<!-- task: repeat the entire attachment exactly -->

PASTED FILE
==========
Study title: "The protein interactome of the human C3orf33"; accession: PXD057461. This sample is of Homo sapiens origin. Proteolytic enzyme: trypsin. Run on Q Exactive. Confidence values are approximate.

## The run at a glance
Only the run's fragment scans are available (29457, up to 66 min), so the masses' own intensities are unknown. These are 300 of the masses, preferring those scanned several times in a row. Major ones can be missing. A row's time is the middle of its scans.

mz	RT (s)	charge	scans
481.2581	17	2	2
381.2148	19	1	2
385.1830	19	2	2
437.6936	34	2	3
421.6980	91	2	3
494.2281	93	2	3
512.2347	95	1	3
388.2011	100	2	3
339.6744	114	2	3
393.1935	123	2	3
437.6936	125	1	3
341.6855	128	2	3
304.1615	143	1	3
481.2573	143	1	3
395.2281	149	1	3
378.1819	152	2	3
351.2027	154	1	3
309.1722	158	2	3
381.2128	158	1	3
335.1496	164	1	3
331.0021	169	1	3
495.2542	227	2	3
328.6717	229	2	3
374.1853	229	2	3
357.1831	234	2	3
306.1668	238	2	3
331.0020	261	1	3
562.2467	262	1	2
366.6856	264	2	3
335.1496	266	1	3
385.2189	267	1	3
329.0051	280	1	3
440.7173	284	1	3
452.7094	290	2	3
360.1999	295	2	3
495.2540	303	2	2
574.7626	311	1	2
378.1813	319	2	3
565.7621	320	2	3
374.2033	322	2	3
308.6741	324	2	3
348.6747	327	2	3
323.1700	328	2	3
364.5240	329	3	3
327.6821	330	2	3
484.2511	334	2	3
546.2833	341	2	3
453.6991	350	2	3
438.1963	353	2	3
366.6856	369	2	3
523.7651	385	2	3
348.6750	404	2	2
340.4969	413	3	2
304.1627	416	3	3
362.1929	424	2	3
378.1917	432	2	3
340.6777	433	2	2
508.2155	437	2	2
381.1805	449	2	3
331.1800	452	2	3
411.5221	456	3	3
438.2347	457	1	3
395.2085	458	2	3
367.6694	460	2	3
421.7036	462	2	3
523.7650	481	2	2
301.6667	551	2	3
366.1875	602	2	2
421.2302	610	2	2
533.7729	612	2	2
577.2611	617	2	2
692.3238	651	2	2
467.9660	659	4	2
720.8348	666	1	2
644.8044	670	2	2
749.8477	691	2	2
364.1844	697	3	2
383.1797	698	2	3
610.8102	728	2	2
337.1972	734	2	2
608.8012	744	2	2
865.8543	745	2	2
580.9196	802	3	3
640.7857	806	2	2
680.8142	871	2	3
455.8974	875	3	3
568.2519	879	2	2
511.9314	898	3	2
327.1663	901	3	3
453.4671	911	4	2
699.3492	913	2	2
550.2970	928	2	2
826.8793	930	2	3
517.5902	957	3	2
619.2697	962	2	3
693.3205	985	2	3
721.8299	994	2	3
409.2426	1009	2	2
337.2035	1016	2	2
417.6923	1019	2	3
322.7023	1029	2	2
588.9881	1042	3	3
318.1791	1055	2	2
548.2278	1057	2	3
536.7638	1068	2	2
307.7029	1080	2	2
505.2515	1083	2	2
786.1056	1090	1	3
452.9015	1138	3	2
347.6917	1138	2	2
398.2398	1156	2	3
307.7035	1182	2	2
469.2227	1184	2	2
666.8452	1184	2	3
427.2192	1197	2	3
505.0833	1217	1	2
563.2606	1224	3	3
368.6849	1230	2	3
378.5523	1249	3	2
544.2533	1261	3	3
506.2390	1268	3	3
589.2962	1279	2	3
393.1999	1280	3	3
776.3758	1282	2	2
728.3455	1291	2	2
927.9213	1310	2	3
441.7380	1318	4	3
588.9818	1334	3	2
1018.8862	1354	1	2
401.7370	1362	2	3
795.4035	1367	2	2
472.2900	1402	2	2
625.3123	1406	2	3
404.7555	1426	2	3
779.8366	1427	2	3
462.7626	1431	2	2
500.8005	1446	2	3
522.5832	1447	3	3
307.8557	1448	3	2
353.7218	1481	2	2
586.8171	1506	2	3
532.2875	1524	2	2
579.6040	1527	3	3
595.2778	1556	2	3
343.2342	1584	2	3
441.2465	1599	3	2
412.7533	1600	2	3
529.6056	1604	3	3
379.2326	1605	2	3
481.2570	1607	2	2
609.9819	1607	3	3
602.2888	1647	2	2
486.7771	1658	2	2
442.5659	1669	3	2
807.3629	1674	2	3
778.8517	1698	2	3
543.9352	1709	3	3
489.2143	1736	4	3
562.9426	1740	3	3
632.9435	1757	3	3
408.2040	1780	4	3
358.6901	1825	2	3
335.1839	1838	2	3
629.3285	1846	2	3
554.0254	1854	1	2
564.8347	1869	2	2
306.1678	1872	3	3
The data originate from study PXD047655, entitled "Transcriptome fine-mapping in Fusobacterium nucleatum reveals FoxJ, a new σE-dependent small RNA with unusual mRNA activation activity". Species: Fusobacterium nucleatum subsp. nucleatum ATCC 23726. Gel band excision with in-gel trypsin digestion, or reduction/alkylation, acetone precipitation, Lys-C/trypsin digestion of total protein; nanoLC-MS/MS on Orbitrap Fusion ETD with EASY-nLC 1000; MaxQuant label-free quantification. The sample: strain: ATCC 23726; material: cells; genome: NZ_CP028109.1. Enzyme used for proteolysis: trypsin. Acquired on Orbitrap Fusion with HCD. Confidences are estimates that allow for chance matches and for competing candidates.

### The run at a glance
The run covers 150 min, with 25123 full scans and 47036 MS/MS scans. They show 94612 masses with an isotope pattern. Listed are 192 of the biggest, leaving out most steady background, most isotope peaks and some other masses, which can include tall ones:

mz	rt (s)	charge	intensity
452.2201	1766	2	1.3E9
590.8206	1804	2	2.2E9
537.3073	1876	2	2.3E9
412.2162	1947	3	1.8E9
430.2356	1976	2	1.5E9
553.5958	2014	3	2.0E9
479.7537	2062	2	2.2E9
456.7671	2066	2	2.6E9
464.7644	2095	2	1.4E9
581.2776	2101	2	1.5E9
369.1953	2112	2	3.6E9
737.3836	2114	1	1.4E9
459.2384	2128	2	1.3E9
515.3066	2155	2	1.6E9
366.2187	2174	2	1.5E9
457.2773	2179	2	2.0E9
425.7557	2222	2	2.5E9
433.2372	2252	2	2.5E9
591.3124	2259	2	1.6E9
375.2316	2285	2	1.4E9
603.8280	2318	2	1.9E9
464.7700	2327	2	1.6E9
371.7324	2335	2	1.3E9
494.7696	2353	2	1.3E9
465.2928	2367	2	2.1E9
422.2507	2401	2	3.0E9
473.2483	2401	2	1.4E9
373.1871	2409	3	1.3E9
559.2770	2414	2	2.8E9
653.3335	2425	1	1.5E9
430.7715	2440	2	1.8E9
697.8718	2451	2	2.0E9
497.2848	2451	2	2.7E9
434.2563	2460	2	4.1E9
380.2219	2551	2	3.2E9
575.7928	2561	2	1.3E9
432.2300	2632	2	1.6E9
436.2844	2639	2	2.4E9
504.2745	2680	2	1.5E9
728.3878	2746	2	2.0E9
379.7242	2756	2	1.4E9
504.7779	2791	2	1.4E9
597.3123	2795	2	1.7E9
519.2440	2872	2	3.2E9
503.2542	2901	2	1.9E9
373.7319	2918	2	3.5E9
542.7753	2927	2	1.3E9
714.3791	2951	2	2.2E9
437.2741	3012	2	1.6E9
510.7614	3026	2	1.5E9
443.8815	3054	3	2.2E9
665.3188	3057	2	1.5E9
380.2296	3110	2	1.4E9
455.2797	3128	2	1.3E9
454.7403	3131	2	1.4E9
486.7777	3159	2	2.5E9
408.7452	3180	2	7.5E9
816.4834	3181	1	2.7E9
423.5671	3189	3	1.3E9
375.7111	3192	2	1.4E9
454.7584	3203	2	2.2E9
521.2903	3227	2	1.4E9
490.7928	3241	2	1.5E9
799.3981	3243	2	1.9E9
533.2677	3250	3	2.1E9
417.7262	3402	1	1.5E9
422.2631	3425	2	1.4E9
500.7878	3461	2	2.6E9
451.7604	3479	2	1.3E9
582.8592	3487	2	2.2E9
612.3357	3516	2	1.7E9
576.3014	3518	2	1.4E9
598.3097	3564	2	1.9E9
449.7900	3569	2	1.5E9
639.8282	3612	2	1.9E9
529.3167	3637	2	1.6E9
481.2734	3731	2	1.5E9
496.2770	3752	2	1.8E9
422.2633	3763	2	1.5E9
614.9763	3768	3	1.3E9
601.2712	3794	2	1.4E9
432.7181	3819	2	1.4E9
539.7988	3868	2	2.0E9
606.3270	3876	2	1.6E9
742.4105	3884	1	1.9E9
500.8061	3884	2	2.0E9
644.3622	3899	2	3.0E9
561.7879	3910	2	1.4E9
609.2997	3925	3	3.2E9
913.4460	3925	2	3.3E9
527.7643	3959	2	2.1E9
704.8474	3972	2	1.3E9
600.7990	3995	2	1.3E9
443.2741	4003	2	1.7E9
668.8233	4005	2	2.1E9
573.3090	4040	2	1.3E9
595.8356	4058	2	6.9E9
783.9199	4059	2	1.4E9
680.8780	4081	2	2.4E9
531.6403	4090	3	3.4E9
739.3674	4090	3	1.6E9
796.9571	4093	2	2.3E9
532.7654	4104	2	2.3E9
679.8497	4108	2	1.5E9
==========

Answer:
Study title: "The protein interactome of the human C3orf33"; accession: PXD057461. This sample is of Homo sapiens origin. Proteolytic enzyme: trypsin. Run on Q Exactive. Confidence values are approximate.

## The run at a glance
Only the run's fragment scans are available (29457, up to 66 min), so the masses' own intensities are unknown. These are 300 of the masses, preferring those scanned several times in a row. Major ones can be missing. A row's time is the middle of its scans.

mz	RT (s)	charge	scans
481.2581	17	2	2
381.2148	19	1	2
385.1830	19	2	2
437.6936	34	2	3
421.6980	91	2	3
494.2281	93	2	3
512.2347	95	1	3
388.2011	100	2	3
339.6744	114	2	3
393.1935	123	2	3
437.6936	125	1	3
341.6855	128	2	3
304.1615	143	1	3
481.2573	143	1	3
395.2281	149	1	3
378.1819	152	2	3
351.2027	154	1	3
309.1722	158	2	3
381.2128	158	1	3
335.1496	164	1	3
331.0021	169	1	3
495.2542	227	2	3
328.6717	229	2	3
374.1853	229	2	3
357.1831	234	2	3
306.1668	238	2	3
331.0020	261	1	3
562.2467	262	1	2
366.6856	264	2	3
335.1496	266	1	3
385.2189	267	1	3
329.0051	280	1	3
440.7173	284	1	3
452.7094	290	2	3
360.1999	295	2	3
495.2540	303	2	2
574.7626	311	1	2
378.1813	319	2	3
565.7621	320	2	3
374.2033	322	2	3
308.6741	324	2	3
348.6747	327	2	3
323.1700	328	2	3
364.5240	329	3	3
327.6821	330	2	3
484.2511	334	2	3
546.2833	341	2	3
453.6991	350	2	3
438.1963	353	2	3
366.6856	369	2	3
523.7651	385	2	3
348.6750	404	2	2
340.4969	413	3	2
304.1627	416	3	3
362.1929	424	2	3
378.1917	432	2	3
340.6777	433	2	2
508.2155	437	2	2
381.1805	449	2	3
331.1800	452	2	3
411.5221	456	3	3
438.2347	457	1	3
395.2085	458	2	3
367.6694	460	2	3
421.7036	462	2	3
523.7650	481	2	2
301.6667	551	2	3
366.1875	602	2	2
421.2302	610	2	2
533.7729	612	2	2
577.2611	617	2	2
692.3238	651	2	2
467.9660	659	4	2
720.8348	666	1	2
644.8044	670	2	2
749.8477	691	2	2
364.1844	697	3	2
383.1797	698	2	3
610.8102	728	2	2
337.1972	734	2	2
608.8012	744	2	2
865.8543	745	2	2
580.9196	802	3	3
640.7857	806	2	2
680.8142	871	2	3
455.8974	875	3	3
568.2519	879	2	2
511.9314	898	3	2
327.1663	901	3	3
453.4671	911	4	2
699.3492	913	2	2
550.2970	928	2	2
826.8793	930	2	3
517.5902	957	3	2
619.2697	962	2	3
693.3205	985	2	3
721.8299	994	2	3
409.2426	1009	2	2
337.2035	1016	2	2
417.6923	1019	2	3
322.7023	1029	2	2
588.9881	1042	3	3
318.1791	1055	2	2
548.2278	1057	2	3
536.7638	1068	2	2
307.7029	1080	2	2
505.2515	1083	2	2
786.1056	1090	1	3
452.9015	1138	3	2
347.6917	1138	2	2
398.2398	1156	2	3
307.7035	1182	2	2
469.2227	1184	2	2
666.8452	1184	2	3
427.2192	1197	2	3
505.0833	1217	1	2
563.2606	1224	3	3
368.6849	1230	2	3
378.5523	1249	3	2
544.2533	1261	3	3
506.2390	1268	3	3
589.2962	1279	2	3
393.1999	1280	3	3
776.3758	1282	2	2
728.3455	1291	2	2
927.9213	1310	2	3
441.7380	1318	4	3
588.9818	1334	3	2
1018.8862	1354	1	2
401.7370	1362	2	3
795.4035	1367	2	2
472.2900	1402	2	2
625.3123	1406	2	3
404.7555	1426	2	3
779.8366	1427	2	3
462.7626	1431	2	2
500.8005	1446	2	3
522.5832	1447	3	3
307.8557	1448	3	2
353.7218	1481	2	2
586.8171	1506	2	3
532.2875	1524	2	2
579.6040	1527	3	3
595.2778	1556	2	3
343.2342	1584	2	3
441.2465	1599	3	2
412.7533	1600	2	3
529.6056	1604	3	3
379.2326	1605	2	3
481.2570	1607	2	2
609.9819	1607	3	3
602.2888	1647	2	2
486.7771	1658	2	2
442.5659	1669	3	2
807.3629	1674	2	3
778.8517	1698	2	3
543.9352	1709	3	3
489.2143	1736	4	3
562.9426	1740	3	3
632.9435	1757	3	3
408.2040	1780	4	3
358.6901	1825	2	3
335.1839	1838	2	3
629.3285	1846	2	3
554.0254	1854	1	2
564.8347	1869	2	2
306.1678	1872	3	3
The data originate from study PXD047655, entitled "Transcriptome fine-mapping in Fusobacterium nucleatum reveals FoxJ, a new σE-dependent small RNA with unusual mRNA activation activity". Species: Fusobacterium nucleatum subsp. nucleatum ATCC 23726. Gel band excision with in-gel trypsin digestion, or reduction/alkylation, acetone precipitation, Lys-C/trypsin digestion of total protein; nanoLC-MS/MS on Orbitrap Fusion ETD with EASY-nLC 1000; MaxQuant label-free quantification. The sample: strain: ATCC 23726; material: cells; genome: NZ_CP028109.1. Enzyme used for proteolysis: trypsin. Acquired on Orbitrap Fusion with HCD. Confidences are estimates that allow for chance matches and for competing candidates.

### The run at a glance
The run covers 150 min, with 25123 full scans and 47036 MS/MS scans. They show 94612 masses with an isotope pattern. Listed are 192 of the biggest, leaving out most steady background, most isotope peaks and some other masses, which can include tall ones:

mz	rt (s)	charge	intensity
452.2201	1766	2	1.3E9
590.8206	1804	2	2.2E9
537.3073	1876	2	2.3E9
412.2162	1947	3	1.8E9
430.2356	1976	2	1.5E9
553.5958	2014	3	2.0E9
479.7537	2062	2	2.2E9
456.7671	2066	2	2.6E9
464.7644	2095	2	1.4E9
581.2776	2101	2	1.5E9
369.1953	2112	2	3.6E9
737.3836	2114	1	1.4E9
459.2384	2128	2	1.3E9
515.3066	2155	2	1.6E9
366.2187	2174	2	1.5E9
457.2773	2179	2	2.0E9
425.7557	2222	2	2.5E9
433.2372	2252	2	2.5E9
591.3124	2259	2	1.6E9
375.2316	2285	2	1.4E9
603.8280	2318	2	1.9E9
464.7700	2327	2	1.6E9
371.7324	2335	2	1.3E9
494.7696	2353	2	1.3E9
465.2928	2367	2	2.1E9
422.2507	2401	2	3.0E9
473.2483	2401	2	1.4E9
373.1871	2409	3	1.3E9
559.2770	2414	2	2.8E9
653.3335	2425	1	1.5E9
430.7715	2440	2	1.8E9
697.8718	2451	2	2.0E9
497.2848	2451	2	2.7E9
434.2563	2460	2	4.1E9
380.2219	2551	2	3.2E9
575.7928	2561	2	1.3E9
432.2300	2632	2	1.6E9
436.2844	2639	2	2.4E9
504.2745	2680	2	1.5E9
728.3878	2746	2	2.0E9
379.7242	2756	2	1.4E9
504.7779	2791	2	1.4E9
597.3123	2795	2	1.7E9
519.2440	2872	2	3.2E9
503.2542	2901	2	1.9E9
373.7319	2918	2	3.5E9
542.7753	2927	2	1.3E9
714.3791	2951	2	2.2E9
437.2741	3012	2	1.6E9
510.7614	3026	2	1.5E9
443.8815	3054	3	2.2E9
665.3188	3057	2	1.5E9
380.2296	3110	2	1.4E9
455.2797	3128	2	1.3E9
454.7403	3131	2	1.4E9
486.7777	3159	2	2.5E9
408.7452	3180	2	7.5E9
816.4834	3181	1	2.7E9
423.5671	3189	3	1.3E9
375.7111	3192	2	1.4E9
454.7584	3203	2	2.2E9
521.2903	3227	2	1.4E9
490.7928	3241	2	1.5E9
799.3981	3243	2	1.9E9
533.2677	3250	3	2.1E9
417.7262	3402	1	1.5E9
422.2631	3425	2	1.4E9
500.7878	3461	2	2.6E9
451.7604	3479	2	1.3E9
582.8592	3487	2	2.2E9
612.3357	3516	2	1.7E9
576.3014	3518	2	1.4E9
598.3097	3564	2	1.9E9
449.7900	3569	2	1.5E9
639.8282	3612	2	1.9E9
529.3167	3637	2	1.6E9
481.2734	3731	2	1.5E9
496.2770	3752	2	1.8E9
422.2633	3763	2	1.5E9
614.9763	3768	3	1.3E9
601.2712	3794	2	1.4E9
432.7181	3819	2	1.4E9
539.7988	3868	2	2.0E9
606.3270	3876	2	1.6E9
742.4105	3884	1	1.9E9
500.8061	3884	2	2.0E9
644.3622	3899	2	3.0E9
561.7879	3910	2	1.4E9
609.2997	3925	3	3.2E9
913.4460	3925	2	3.3E9
527.7643	3959	2	2.1E9
704.8474	3972	2	1.3E9
600.7990	3995	2	1.3E9
443.2741	4003	2	1.7E9
668.8233	4005	2	2.1E9
573.3090	4040	2	1.3E9
595.8356	4058	2	6.9E9
783.9199	4059	2	1.4E9
680.8780	4081	2	2.4E9
531.6403	4090	3	3.4E9
739.3674	4090	3	1.6E9
796.9571	4093	2	2.3E9
532.7654	4104	2	2.3E9
679.8497	4108	2	1.5E9